parties.” Id. at 635. Thus, the Court rejected a “per se” disqualification where the
arbitrator has a business relationship with a party. Id. “Instead, the competing goals
of expertise and impartiality must be balanced.” Id.
This balancing should be performed by the parties before the arbitration, not
by the courts after the arbitration. Id. “The judiciary should minimize its role in
arbitration as judge of the arbitrator’s impartiality. That role is best consigned to
the parties, who are the architects of their own arbitration process, and are far
better informed of the prevailing ethical standards and reputations within their
business.” Id. at 635–36 (quoting Commonwealth Coatings Corp. v. Cont’l Cas.
Co., 393 U.S. 145, 151, 89 S. Ct. 337, 340 (1968)). But the parties’ ability to
accurately balance these interests is dependent on access to relevant information
which might reasonably affect the arbitrator’s partiality. TUCO, 960 S.W.2d at
636. Thus, the standard Texas courts apply in determining whether a purportedly
neutral arbitrator selected by the parties exhibits “evident partiality” is whether the
arbitrator “does not disclose facts which might, to an objective observer, create a
reasonable impression of the arbitrator’s partiality.” Id. When an arbitrator has
failed to disclose such facts, “evident partiality” is established by the nondisclosure itself, regardless of whether the undisclosed information necessarily
establishes partiality or bias. Id.
FCA does not contend that Andrews failed to disclose any facts. Instead,
FCA urges us to adopt a second standard for establishing evident partiality under
section 171.088(a)(2)(A), adopted by the El Paso Court of Appeals in Las Palmas
Medical Center v. Moore, 2010 WL 3896501, *12 (Tex. App.—El Paso 2010, pet.
denied).1 In Las Palmas, the El Paso court looked to federal law to determine that
“evident partiality” can be shown by “actual bias” in addition to nondisclosure. Id.
FCA also cites to Babcock & Wilson Co. v. PMAC, Ltd., 863 S.W.2d 225, 233–34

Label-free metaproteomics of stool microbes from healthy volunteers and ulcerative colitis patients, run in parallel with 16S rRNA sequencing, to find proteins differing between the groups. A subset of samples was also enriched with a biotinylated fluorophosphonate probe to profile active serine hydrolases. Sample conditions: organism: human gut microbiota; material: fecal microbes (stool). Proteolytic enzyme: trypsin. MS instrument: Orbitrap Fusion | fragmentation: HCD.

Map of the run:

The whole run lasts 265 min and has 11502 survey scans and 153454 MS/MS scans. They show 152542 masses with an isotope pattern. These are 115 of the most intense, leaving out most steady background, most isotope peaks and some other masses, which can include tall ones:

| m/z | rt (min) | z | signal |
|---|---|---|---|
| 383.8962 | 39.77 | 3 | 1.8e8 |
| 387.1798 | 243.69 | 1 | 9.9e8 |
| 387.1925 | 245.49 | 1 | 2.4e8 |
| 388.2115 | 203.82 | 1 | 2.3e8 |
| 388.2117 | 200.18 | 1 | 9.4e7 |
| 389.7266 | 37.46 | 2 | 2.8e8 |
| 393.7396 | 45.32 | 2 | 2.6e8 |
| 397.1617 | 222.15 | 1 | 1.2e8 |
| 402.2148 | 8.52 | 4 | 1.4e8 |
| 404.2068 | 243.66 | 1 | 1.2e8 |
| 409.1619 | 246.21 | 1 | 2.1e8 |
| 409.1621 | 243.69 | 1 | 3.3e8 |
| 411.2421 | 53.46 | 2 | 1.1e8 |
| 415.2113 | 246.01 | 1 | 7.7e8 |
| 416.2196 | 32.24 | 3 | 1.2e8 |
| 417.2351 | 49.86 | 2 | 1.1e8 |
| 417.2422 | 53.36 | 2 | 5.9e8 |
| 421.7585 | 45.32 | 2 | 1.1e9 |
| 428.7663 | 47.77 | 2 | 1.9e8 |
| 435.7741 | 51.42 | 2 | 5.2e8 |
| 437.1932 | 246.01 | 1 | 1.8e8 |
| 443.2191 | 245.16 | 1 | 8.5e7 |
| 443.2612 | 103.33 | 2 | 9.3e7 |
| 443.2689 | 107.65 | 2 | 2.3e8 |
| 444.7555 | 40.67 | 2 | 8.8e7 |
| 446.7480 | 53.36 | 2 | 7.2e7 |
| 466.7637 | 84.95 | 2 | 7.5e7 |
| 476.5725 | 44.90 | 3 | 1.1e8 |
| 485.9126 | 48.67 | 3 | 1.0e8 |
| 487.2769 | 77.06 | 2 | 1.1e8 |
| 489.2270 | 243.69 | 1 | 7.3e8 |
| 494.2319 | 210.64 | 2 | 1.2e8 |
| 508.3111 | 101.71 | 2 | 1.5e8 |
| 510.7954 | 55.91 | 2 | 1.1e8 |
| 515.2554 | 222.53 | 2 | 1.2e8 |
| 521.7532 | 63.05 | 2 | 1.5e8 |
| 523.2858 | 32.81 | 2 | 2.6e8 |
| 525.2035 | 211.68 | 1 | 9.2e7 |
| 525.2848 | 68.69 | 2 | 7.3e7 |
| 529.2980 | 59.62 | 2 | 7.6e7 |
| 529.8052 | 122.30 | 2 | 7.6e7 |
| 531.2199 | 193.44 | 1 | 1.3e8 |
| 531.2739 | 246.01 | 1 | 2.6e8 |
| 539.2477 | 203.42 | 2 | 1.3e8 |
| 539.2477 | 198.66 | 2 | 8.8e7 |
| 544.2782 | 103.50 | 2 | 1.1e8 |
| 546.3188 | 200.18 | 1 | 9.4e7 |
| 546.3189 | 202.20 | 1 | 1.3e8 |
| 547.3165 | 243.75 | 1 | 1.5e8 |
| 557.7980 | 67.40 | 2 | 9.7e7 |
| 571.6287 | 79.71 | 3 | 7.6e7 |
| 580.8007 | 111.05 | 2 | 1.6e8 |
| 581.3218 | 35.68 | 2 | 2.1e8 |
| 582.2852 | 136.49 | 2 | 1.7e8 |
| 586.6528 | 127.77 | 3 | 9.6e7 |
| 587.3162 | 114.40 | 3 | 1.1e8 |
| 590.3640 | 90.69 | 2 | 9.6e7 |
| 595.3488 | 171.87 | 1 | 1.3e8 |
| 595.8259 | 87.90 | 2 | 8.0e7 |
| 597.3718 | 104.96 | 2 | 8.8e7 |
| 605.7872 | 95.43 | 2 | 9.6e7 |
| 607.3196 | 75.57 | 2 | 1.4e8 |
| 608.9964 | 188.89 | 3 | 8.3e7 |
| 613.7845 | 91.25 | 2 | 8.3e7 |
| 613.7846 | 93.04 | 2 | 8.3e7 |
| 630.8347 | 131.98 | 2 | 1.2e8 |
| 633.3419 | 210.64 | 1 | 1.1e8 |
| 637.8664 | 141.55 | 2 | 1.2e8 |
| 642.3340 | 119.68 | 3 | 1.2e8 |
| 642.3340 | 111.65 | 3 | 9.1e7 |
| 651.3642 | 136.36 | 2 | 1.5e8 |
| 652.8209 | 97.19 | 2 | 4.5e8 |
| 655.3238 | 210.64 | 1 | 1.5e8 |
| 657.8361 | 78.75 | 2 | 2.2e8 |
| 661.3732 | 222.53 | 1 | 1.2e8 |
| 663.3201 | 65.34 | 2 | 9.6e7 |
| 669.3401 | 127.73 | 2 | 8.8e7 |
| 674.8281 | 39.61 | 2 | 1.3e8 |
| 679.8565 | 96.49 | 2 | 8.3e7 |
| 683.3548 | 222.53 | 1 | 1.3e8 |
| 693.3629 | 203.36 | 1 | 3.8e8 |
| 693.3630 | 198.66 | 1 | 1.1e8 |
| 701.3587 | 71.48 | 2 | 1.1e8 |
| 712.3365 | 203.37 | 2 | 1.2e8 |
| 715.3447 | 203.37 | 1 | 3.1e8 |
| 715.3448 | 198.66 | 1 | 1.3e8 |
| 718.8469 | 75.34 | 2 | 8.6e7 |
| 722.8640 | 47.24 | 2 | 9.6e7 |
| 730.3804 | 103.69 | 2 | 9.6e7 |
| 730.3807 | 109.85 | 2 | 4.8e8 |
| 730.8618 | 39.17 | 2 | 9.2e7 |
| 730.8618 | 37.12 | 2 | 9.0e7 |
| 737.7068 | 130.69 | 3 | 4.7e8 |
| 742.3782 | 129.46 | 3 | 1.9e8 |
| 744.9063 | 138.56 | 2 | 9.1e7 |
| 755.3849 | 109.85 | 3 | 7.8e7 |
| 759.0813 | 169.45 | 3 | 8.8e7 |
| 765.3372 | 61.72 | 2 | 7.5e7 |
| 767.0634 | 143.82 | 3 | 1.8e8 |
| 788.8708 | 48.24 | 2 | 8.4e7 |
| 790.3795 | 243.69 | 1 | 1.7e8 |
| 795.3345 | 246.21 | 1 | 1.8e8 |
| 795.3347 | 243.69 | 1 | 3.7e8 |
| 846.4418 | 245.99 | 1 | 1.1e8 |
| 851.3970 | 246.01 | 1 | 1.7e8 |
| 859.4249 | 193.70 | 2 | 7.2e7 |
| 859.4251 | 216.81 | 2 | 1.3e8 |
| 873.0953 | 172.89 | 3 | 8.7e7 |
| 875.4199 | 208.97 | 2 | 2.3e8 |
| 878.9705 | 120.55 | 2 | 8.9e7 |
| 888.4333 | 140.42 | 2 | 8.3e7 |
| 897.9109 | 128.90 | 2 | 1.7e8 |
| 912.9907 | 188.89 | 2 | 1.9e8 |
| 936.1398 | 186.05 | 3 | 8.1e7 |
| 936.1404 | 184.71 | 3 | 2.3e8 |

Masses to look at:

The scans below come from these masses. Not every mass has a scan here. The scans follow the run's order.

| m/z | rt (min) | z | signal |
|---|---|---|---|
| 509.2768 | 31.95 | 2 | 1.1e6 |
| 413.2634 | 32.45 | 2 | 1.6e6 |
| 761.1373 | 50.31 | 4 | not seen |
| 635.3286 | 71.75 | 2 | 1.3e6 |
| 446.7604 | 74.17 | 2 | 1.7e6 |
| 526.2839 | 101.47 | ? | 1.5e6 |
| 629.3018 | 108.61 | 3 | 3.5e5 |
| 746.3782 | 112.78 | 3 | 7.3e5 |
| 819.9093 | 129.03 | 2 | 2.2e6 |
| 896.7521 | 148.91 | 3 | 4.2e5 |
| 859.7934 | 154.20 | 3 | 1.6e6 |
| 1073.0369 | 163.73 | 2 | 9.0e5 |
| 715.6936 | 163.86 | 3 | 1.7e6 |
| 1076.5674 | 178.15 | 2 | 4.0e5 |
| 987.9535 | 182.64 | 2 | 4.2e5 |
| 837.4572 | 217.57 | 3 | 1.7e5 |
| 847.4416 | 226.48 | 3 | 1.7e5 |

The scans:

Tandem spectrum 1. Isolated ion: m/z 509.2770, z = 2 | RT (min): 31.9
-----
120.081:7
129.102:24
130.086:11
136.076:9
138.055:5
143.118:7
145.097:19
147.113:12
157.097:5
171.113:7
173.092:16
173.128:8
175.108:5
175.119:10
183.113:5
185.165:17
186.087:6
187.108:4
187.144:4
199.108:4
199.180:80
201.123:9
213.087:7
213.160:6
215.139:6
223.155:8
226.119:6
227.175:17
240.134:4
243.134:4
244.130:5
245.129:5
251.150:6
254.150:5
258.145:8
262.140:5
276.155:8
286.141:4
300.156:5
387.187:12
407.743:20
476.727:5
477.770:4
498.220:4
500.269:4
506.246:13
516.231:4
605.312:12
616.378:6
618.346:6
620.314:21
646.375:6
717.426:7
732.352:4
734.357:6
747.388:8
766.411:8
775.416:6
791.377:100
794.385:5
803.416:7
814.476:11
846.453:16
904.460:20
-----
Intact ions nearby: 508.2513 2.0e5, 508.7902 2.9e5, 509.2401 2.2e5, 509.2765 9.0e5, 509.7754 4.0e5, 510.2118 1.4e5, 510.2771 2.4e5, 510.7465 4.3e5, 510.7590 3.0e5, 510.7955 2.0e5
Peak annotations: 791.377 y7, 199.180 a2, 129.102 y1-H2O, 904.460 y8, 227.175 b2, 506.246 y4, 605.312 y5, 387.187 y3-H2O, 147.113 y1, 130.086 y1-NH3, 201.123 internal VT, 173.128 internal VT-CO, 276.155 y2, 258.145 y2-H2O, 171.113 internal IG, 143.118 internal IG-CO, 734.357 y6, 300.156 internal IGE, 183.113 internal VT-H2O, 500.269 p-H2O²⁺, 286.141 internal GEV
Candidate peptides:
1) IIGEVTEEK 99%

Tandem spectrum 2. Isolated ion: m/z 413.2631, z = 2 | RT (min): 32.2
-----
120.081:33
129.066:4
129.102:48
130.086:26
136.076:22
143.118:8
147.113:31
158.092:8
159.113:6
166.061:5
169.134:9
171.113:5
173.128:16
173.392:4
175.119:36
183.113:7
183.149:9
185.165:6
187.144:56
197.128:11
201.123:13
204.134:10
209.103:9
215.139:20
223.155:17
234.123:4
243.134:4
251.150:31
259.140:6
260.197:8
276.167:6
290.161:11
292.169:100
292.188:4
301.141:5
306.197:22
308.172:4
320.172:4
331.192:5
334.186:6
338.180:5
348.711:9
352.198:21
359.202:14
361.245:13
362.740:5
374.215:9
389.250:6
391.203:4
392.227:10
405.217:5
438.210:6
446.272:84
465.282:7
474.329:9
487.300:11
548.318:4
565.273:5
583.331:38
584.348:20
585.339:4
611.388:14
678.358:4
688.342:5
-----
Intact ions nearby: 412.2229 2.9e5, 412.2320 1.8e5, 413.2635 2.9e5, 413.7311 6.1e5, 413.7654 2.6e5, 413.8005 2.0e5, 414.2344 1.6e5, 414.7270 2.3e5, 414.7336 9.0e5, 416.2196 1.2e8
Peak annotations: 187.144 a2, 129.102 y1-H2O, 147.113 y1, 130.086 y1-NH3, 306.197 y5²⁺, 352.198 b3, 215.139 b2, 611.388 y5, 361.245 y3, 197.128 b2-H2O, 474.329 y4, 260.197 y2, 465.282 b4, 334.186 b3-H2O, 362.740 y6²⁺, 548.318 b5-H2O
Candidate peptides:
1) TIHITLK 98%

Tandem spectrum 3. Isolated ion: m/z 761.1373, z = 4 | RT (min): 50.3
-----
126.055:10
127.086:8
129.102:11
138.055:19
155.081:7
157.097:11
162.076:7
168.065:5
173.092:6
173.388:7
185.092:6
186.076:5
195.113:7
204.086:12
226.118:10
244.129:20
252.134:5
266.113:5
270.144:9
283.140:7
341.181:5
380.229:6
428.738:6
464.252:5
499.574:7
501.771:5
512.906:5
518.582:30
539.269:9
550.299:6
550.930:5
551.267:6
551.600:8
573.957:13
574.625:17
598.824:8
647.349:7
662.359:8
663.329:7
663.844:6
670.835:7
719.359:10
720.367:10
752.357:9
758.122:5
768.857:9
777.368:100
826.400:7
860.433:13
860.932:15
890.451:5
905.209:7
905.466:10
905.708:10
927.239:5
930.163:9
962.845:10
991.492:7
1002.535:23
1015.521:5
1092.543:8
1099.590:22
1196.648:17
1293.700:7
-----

(Tex. App.—Houston [14th Dist.] 1993), but that case interprets federal law rather
than section 171.088 of the CPRC.
The “actual bias” test adopted in Las Palmas requires a party asserting “actual
bias” to produce “specific facts” demonstrating that “a reasonable person would
have concluded that the arbitrator was partial to one party.” Id. This Court has not
addressed whether “evident partiality” can be established based on a showing of
“actual bias.” We need not decide that issue here because FCA had not met its
burden of demonstrating “actual bias” under that test.
FCA’s argument that there was “actual bias” in the arbitration proceeding is
As reflected by the transcript, Arbitrator Andrews was anything but
“fair and impartial” during the course of the arbitration proceeding.
Indeed, Arbitrator Andrews abandoned his role as a neutral arbitrator,
and instead assumed an adversarial role against FCA by crossexamining its witnesses and voicing displeasure when these witnesses
refused to recant their testimony. Arbitrator Andrews did not subject
any of J&G’s witnesses to cross-examination, and certainly never
challenged their veracity.
The record demonstrates that Andrews participated actively in the hearing,
questioning witnesses, managing the presentation of evidence, and controlling the
procedure of the hearing. Andrews questioned witnesses from both sides and made
decisions on evidence and procedure that were sometimes favorable to one side
and sometimes favorable to the other side. To the extent Andrews may have asked
more questions of FCA’s witnesses, we will not impute partiality on that basis
alone, especially because FCA’s witnesses testified first—Andrews may simply
have had more questions at the earlier stages of the evidence. FCA does not
identify its basis for categorizing Andrews’s questioning of its witnesses as “crossexamination” or explain how Andrews’s questioning of J&G’s witnesses does not
constitute such “cross-examination.” Nor does FCA identify what statements by
Andrews constituted “voicing displeasure when [FCA’s] witnesses refused to
recant their testimony.” As the fact-finder, Andrews is free to determine which
witnesses’ testimony was credible and which witnesses’ testimony was not. See